Councils in central London could be missing out on millions of pounds in revenue because they are undercharging for residents’ parking permits, campaigners have claimed.
In a recent report entitled Parking Policy: Time for Change, countryside charity CPRE London claimed there is significant potential for increasing residents’ permit charges.
The report argued that, with public space at a premium in cities, using it to park private motor vehicles is both unfair and inefficient, which should be reflected in the price charged.
The report’s author, Alice Roberts, said: “We’ve enabled our public realm to be somewhere that can be rented out cheaply by private car owners to the exclusion of everyone else.
“In somewhere like Westminster, where the vast majority of trips are not made in a car, that seems hugely unreasonable.
“It’s wrong to charge out public space at exceptionally cheap rates. You are basically subsidising one small section of the community, which is likely to be better off anyway.
“If councils can charge more, they should, because it’s a valuable public resource.”
Improving roads and transport
With a modest increase in permit charges, the borough of Westminster could be earning an extra £36m a year from residents’ parking charges.
The boroughs of Camden, Southwark and Kensington & Chelsea could boost revenue by amounts ranging from £11m to £19m.
This income would, by law, have to be spent on improving roads and transport in the boroughs.
Campaigners believe it could be spent on improving transport for all residents and achieving key policy objectives.
The CPRE London report states: “Parking policy is key to combatting the climate crisis, improving air quality and promoting active, shared and sustainable travel. It is one of the most effective tools local authorities can use to reduce car use and ownership.”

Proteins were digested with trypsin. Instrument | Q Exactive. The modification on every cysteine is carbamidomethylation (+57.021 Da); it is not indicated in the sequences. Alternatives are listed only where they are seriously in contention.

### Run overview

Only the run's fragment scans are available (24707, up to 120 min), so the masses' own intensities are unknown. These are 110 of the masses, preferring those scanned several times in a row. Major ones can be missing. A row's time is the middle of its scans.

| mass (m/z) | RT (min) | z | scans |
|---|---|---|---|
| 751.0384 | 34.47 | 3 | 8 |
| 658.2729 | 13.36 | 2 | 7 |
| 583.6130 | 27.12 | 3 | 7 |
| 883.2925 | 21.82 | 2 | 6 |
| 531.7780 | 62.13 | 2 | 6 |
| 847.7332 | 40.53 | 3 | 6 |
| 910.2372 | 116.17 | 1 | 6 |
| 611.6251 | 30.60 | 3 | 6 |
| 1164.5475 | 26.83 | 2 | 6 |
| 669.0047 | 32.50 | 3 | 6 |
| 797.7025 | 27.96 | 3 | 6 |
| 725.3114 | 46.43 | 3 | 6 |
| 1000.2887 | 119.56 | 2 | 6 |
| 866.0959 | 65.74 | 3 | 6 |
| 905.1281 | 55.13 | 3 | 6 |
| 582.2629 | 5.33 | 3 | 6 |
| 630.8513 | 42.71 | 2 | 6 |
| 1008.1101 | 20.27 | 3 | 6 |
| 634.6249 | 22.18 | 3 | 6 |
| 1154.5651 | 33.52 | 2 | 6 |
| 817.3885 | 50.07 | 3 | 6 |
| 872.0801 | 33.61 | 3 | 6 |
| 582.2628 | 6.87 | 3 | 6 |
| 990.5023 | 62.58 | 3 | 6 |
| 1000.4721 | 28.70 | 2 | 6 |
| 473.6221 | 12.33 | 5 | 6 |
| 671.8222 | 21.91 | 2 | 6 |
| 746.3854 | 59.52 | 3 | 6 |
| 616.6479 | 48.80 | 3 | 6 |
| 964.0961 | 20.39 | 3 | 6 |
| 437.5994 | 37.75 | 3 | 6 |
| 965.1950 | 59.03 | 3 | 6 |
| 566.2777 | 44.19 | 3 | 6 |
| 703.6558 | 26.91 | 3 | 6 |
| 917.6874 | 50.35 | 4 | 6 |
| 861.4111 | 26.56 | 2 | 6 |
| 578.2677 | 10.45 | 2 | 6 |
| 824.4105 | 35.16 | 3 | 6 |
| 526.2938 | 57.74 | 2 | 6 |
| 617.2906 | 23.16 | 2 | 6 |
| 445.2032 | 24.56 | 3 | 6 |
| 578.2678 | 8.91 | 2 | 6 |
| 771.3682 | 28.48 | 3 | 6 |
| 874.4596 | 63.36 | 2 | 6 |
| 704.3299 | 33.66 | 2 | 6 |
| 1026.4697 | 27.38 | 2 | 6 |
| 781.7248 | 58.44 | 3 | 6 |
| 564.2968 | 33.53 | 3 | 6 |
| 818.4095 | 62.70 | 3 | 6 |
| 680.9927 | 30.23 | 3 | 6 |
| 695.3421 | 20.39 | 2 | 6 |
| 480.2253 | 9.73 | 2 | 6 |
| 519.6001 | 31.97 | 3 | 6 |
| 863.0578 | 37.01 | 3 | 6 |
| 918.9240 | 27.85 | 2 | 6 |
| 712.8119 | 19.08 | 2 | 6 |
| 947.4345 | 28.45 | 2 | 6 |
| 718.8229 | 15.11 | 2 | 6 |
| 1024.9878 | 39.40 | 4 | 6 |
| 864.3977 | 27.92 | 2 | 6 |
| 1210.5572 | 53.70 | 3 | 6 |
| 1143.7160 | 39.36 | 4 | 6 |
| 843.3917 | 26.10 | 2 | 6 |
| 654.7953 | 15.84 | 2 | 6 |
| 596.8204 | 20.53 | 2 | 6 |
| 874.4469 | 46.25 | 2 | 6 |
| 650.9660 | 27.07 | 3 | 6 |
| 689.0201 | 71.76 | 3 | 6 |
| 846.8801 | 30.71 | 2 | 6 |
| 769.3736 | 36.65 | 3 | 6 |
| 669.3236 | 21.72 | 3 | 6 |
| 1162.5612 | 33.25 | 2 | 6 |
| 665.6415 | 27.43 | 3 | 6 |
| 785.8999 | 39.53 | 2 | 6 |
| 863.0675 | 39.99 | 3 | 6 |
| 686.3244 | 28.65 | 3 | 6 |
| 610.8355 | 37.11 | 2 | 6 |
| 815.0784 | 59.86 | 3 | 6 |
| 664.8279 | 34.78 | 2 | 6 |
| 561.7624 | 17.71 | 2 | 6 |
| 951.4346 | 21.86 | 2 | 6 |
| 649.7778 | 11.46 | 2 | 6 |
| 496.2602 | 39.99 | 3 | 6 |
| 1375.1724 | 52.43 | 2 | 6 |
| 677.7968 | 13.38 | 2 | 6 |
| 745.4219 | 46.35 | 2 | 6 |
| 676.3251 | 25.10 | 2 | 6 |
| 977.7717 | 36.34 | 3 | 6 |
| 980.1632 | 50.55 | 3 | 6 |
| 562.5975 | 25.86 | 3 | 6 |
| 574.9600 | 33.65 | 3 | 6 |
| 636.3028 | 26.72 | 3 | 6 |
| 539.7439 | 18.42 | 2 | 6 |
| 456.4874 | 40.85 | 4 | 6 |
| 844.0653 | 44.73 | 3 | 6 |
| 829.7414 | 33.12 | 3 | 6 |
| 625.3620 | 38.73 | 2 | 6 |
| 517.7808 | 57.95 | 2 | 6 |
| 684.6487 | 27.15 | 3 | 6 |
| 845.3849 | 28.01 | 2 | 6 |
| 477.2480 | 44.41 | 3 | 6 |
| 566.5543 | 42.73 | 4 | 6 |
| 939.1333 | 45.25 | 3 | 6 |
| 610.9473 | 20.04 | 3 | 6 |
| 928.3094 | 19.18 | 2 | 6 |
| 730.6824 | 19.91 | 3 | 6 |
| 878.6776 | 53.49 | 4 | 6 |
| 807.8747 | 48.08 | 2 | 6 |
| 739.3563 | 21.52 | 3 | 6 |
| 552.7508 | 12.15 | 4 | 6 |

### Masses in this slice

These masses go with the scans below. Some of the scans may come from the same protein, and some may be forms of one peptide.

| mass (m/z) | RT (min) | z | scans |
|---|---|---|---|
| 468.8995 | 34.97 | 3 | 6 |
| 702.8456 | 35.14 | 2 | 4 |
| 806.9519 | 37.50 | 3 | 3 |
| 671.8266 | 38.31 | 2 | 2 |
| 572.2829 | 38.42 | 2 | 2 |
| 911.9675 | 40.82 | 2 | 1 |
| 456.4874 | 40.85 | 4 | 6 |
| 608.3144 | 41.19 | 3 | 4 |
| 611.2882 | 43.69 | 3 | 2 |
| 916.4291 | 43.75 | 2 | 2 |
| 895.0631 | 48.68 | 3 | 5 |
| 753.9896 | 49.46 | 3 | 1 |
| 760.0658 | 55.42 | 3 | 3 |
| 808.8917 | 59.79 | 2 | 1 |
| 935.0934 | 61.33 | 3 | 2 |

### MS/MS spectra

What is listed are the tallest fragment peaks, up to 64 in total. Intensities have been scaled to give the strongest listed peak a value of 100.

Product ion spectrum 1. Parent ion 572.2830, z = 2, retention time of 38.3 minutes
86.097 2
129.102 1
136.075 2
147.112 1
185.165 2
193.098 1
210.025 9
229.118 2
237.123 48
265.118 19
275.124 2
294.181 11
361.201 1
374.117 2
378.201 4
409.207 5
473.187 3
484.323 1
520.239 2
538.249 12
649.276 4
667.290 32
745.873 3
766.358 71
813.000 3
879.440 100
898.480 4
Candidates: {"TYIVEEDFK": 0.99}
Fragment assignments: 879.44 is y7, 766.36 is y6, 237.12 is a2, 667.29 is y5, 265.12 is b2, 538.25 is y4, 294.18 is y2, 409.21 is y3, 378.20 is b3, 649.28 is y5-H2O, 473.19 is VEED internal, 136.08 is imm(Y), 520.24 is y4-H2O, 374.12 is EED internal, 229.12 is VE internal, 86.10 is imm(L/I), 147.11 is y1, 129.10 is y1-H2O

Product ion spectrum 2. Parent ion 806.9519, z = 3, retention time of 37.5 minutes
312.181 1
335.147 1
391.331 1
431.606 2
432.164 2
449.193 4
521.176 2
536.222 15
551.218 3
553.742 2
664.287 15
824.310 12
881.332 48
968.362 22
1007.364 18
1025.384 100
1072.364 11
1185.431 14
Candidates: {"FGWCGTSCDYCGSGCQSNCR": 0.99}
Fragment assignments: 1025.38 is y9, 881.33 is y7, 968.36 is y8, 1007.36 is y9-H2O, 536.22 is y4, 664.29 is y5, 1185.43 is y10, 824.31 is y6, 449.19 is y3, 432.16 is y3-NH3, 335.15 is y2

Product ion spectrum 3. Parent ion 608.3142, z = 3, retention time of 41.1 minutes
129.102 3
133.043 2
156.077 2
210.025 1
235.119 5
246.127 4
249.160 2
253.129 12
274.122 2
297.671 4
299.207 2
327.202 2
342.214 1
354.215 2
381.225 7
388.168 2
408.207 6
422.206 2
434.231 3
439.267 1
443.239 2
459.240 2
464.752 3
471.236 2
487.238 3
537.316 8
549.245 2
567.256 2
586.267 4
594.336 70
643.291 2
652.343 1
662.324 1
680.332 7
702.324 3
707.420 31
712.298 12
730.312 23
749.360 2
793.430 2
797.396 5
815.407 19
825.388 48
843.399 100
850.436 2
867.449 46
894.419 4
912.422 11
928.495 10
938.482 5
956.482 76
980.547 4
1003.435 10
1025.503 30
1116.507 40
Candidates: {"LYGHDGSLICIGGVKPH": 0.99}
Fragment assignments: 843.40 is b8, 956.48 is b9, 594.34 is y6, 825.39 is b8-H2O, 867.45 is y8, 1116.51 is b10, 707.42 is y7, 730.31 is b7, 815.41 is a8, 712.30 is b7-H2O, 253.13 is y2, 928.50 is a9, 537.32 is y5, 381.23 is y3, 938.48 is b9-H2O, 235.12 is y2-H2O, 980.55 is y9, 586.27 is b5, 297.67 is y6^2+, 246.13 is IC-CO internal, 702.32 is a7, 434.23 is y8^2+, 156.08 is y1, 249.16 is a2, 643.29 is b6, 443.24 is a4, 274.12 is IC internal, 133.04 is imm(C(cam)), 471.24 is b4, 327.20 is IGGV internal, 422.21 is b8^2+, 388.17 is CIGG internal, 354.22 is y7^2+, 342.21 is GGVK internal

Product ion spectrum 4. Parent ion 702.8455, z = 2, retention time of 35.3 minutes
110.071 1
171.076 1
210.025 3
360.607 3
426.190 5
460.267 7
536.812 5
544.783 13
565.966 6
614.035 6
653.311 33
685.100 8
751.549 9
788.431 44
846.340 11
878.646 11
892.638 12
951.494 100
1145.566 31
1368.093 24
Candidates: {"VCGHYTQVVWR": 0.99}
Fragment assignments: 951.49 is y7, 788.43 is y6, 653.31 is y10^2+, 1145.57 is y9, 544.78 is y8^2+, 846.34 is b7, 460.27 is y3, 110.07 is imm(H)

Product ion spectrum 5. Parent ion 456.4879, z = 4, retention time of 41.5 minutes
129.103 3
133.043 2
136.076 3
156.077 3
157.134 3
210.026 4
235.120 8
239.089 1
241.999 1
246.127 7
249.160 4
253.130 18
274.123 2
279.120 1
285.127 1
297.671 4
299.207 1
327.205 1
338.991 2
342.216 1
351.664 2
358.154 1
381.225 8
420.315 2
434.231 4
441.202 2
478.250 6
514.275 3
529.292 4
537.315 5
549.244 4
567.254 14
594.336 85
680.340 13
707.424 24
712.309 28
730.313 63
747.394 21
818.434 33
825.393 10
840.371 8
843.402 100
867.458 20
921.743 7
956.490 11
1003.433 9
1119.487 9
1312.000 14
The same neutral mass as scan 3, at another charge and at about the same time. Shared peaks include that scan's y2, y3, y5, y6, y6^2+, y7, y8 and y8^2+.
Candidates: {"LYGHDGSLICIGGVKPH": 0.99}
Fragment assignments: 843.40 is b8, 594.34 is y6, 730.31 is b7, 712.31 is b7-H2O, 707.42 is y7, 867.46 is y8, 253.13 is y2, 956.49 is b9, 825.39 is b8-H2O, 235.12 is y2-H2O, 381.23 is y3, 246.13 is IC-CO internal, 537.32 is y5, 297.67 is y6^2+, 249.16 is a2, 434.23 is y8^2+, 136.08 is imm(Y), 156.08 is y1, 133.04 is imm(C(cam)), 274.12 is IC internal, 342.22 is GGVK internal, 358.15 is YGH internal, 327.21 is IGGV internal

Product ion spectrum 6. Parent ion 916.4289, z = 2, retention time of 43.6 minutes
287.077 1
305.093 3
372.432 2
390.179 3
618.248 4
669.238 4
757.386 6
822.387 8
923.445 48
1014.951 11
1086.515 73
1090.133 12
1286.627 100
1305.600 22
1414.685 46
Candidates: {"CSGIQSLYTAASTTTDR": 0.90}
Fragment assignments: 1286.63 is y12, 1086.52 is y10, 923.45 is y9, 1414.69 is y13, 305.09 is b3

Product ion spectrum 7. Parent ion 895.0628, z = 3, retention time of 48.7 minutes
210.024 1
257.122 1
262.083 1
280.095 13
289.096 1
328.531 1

Across the four boroughs, residents’ parking permits are currently set by the council at prices ranging from £117 to £313, although rates for the most polluting vehicles, such as diesel, are higher.
Charges vary depending on engine size and CO2 emissions. The average charge for the least polluting and lowest-carbon-emitting vehicles across the boroughs is £153.50.
These rates are equivalent to between 32p and 85p per day or 4p and 10p per hour (based on 54 chargeable parking hours per week).
Table 1: Residents’ parking permit charges in Westminster, Camden, Kensington & Chelsea and Southwark per annum, per week and per hour*
|£ p.a. (low/high)
|Equiv. to £ p.w. (low/high)
|Equiv. to £ p.h. (low/high)
|Kensington & Chelsea
** Not incl. most polluting vehicles
Even in the highest-charging boroughs, these rates are well below what the same councils charge for metred parking for non-residents.
Metred parking changes range from £2.38 per hour in Camden to £6.80 in Kensington & Chelsea.
The average low across the boroughs is £3.46 and the average high is £6.62.
Table 2: Metred parking charges per hour in Westminster, Camden, Kensington & Chelsea and Southwark
|£ p.h (low/high)
|Kensington & Chelsea
** Not incl. diesel surcharge or highest tariff on bus routes
This results in significant discrepancies between residents’ parking and metred parking charges.
Fig. 1 Residents’ parking charges vs. metred parking charges Westminster, Camden, Kensington & Chelsea and Southwark